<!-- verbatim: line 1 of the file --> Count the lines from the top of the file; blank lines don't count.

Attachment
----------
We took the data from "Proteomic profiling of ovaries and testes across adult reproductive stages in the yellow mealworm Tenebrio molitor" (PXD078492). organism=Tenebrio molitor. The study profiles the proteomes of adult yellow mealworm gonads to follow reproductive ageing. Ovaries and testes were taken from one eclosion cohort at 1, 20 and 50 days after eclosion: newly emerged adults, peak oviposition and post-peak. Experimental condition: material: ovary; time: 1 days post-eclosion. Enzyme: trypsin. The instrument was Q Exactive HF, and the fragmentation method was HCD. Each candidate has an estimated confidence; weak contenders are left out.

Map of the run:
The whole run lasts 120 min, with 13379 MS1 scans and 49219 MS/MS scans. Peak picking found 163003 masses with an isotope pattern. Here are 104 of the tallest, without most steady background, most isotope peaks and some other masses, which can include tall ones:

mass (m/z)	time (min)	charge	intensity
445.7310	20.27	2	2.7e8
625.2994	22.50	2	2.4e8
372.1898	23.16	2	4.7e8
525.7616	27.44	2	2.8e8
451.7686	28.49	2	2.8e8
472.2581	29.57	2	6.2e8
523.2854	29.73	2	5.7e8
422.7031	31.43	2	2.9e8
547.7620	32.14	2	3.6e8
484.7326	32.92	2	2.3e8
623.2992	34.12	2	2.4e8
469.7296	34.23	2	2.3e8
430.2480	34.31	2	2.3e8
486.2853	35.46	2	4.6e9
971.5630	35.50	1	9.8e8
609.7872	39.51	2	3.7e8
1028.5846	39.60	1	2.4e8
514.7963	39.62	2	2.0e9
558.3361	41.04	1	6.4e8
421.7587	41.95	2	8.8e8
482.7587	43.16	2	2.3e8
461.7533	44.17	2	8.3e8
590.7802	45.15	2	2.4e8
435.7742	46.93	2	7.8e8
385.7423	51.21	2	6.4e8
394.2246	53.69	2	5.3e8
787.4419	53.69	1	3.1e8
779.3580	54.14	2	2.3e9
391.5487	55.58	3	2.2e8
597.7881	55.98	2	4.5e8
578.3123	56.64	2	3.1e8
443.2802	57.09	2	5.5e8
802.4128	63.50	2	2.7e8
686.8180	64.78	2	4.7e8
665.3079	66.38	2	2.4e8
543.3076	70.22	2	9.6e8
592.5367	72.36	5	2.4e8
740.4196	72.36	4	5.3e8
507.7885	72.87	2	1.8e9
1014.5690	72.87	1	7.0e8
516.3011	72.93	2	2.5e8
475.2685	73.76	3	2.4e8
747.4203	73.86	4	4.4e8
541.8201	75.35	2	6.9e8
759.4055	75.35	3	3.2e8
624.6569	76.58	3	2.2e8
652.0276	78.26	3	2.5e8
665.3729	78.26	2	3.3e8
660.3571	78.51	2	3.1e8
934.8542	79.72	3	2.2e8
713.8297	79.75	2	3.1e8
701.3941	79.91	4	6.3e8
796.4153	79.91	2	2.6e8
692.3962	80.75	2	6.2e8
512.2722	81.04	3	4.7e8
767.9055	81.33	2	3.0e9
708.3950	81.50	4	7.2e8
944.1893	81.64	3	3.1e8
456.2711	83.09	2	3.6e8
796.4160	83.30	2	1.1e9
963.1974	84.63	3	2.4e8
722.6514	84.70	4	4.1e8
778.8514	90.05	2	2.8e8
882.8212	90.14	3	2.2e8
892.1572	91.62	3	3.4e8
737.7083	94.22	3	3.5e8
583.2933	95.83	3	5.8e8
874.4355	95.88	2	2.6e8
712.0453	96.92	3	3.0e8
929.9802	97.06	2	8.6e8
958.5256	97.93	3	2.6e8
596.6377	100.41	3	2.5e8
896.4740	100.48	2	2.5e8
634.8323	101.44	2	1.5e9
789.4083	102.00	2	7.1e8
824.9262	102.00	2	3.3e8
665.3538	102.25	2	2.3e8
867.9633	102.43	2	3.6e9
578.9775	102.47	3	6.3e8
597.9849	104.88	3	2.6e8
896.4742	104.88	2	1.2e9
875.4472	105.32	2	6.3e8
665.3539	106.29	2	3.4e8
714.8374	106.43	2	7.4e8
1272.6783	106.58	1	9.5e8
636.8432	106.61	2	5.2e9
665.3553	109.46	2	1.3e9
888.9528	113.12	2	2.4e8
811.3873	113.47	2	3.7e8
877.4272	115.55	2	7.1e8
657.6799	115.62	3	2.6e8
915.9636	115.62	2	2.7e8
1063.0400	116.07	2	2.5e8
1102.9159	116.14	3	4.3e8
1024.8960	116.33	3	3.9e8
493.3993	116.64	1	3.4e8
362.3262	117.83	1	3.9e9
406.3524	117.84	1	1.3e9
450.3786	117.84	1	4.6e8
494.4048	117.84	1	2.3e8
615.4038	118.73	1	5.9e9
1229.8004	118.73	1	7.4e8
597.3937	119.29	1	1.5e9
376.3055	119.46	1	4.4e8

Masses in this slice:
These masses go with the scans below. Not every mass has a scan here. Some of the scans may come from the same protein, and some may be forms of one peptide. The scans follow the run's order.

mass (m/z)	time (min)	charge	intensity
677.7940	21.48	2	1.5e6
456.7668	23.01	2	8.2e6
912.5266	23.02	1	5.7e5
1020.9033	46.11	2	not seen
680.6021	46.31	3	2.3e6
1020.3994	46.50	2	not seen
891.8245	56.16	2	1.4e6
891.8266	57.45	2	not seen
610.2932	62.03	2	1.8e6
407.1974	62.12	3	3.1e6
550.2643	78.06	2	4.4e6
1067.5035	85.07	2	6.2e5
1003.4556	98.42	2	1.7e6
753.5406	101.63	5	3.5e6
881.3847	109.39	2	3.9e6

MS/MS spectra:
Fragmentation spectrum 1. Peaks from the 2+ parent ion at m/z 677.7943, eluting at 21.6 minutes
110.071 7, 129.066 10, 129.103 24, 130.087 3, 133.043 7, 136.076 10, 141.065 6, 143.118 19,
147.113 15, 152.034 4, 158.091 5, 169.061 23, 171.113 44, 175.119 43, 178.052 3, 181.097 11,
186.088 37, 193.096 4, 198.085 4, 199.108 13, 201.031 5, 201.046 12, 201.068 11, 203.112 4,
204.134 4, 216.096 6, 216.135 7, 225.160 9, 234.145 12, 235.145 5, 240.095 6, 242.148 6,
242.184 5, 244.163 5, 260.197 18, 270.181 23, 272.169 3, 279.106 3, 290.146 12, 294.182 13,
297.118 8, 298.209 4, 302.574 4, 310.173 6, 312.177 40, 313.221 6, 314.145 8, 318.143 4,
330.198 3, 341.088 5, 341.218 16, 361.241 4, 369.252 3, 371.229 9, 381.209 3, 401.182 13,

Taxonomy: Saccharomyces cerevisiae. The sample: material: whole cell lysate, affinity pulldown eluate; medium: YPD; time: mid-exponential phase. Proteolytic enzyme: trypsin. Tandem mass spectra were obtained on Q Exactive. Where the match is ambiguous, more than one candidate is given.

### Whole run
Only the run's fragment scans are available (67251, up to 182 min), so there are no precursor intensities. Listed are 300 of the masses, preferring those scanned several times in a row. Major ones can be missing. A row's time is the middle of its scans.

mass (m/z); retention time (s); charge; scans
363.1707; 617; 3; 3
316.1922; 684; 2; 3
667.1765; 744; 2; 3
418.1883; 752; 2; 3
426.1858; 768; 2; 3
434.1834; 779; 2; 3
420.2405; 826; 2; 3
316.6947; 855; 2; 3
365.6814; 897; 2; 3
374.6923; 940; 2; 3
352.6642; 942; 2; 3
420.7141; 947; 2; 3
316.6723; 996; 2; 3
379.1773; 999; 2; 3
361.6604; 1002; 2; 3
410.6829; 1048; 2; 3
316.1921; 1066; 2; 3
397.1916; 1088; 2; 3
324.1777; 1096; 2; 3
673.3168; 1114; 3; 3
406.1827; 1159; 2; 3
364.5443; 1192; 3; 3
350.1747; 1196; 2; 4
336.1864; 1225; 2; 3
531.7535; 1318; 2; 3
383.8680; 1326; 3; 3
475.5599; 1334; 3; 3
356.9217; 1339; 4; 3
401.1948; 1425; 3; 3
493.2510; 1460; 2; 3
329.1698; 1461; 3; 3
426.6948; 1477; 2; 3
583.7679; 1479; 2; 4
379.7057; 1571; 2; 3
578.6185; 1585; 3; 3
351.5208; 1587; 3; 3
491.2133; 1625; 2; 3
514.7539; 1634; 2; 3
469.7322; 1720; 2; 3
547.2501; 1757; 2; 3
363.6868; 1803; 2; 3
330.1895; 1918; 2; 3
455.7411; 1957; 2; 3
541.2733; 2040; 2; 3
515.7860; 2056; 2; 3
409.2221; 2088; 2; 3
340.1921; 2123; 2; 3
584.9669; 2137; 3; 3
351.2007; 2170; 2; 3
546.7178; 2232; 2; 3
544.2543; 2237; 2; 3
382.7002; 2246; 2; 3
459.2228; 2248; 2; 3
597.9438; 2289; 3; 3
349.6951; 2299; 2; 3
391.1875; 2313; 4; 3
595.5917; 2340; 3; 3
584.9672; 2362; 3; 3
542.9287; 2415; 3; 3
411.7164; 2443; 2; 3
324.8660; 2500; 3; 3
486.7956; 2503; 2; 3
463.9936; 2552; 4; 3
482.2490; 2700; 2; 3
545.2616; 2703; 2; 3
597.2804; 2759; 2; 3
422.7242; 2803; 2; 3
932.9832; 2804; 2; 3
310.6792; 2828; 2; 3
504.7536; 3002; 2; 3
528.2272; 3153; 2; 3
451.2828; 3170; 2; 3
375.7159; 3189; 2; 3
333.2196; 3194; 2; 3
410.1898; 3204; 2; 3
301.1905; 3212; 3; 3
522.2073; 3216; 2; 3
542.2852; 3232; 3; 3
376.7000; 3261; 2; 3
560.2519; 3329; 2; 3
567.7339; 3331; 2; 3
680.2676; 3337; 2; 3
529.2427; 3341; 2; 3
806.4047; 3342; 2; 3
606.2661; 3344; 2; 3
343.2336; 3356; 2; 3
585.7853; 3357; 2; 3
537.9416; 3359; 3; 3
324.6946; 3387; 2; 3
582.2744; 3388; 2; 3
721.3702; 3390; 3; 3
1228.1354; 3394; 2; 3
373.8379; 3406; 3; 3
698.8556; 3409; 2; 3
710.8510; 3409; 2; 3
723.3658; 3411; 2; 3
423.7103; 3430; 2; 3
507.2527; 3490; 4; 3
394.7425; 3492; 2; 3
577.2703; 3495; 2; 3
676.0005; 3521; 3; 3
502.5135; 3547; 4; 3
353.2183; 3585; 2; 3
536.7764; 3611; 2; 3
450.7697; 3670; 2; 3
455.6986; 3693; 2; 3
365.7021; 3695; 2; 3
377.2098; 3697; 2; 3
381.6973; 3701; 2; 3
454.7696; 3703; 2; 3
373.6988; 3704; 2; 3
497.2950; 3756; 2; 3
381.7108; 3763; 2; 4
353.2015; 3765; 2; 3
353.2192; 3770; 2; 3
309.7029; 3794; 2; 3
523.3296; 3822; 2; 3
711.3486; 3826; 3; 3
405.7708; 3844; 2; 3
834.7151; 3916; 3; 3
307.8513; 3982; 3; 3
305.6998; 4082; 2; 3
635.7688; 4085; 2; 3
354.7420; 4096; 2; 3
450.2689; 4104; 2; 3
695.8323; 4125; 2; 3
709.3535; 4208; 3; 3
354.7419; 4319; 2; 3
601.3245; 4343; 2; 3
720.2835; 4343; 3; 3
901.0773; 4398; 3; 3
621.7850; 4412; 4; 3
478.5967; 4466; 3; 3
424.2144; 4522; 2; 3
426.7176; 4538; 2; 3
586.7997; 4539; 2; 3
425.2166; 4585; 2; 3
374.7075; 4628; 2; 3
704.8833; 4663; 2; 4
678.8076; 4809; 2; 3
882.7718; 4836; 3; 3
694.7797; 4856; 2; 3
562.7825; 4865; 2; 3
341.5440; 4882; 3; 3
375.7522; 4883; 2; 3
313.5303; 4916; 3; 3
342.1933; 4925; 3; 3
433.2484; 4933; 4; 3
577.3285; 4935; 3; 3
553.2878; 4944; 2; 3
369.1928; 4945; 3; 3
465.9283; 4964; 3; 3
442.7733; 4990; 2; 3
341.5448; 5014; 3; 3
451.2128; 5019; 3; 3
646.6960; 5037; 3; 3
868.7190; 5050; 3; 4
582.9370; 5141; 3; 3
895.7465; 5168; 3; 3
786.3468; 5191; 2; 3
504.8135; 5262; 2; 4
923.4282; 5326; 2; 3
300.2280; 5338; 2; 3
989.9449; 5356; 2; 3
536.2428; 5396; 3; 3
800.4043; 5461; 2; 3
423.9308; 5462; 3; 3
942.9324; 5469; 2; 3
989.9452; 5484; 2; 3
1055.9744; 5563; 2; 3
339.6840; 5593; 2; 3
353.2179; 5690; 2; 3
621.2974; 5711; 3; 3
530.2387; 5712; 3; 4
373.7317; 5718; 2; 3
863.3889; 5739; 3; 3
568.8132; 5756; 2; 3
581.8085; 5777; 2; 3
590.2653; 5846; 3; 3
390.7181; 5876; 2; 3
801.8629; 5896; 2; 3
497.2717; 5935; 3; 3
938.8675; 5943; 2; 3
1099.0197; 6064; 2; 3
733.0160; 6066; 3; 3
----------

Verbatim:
We took the data from "Proteomic profiling of ovaries and testes across adult reproductive stages in the yellow mealworm Tenebrio molitor" (PXD078492). organism=Tenebrio molitor. The study profiles the proteomes of adult yellow mealworm gonads to follow reproductive ageing. Ovaries and testes were taken from one eclosion cohort at 1, 20 and 50 days after eclosion: newly emerged adults, peak oviposition and post-peak. Experimental condition: material: ovary; time: 1 days post-eclosion. Enzyme: trypsin. The instrument was Q Exactive HF, and the fragmentation method was HCD. Each candidate has an estimated confidence; weak contenders are left out.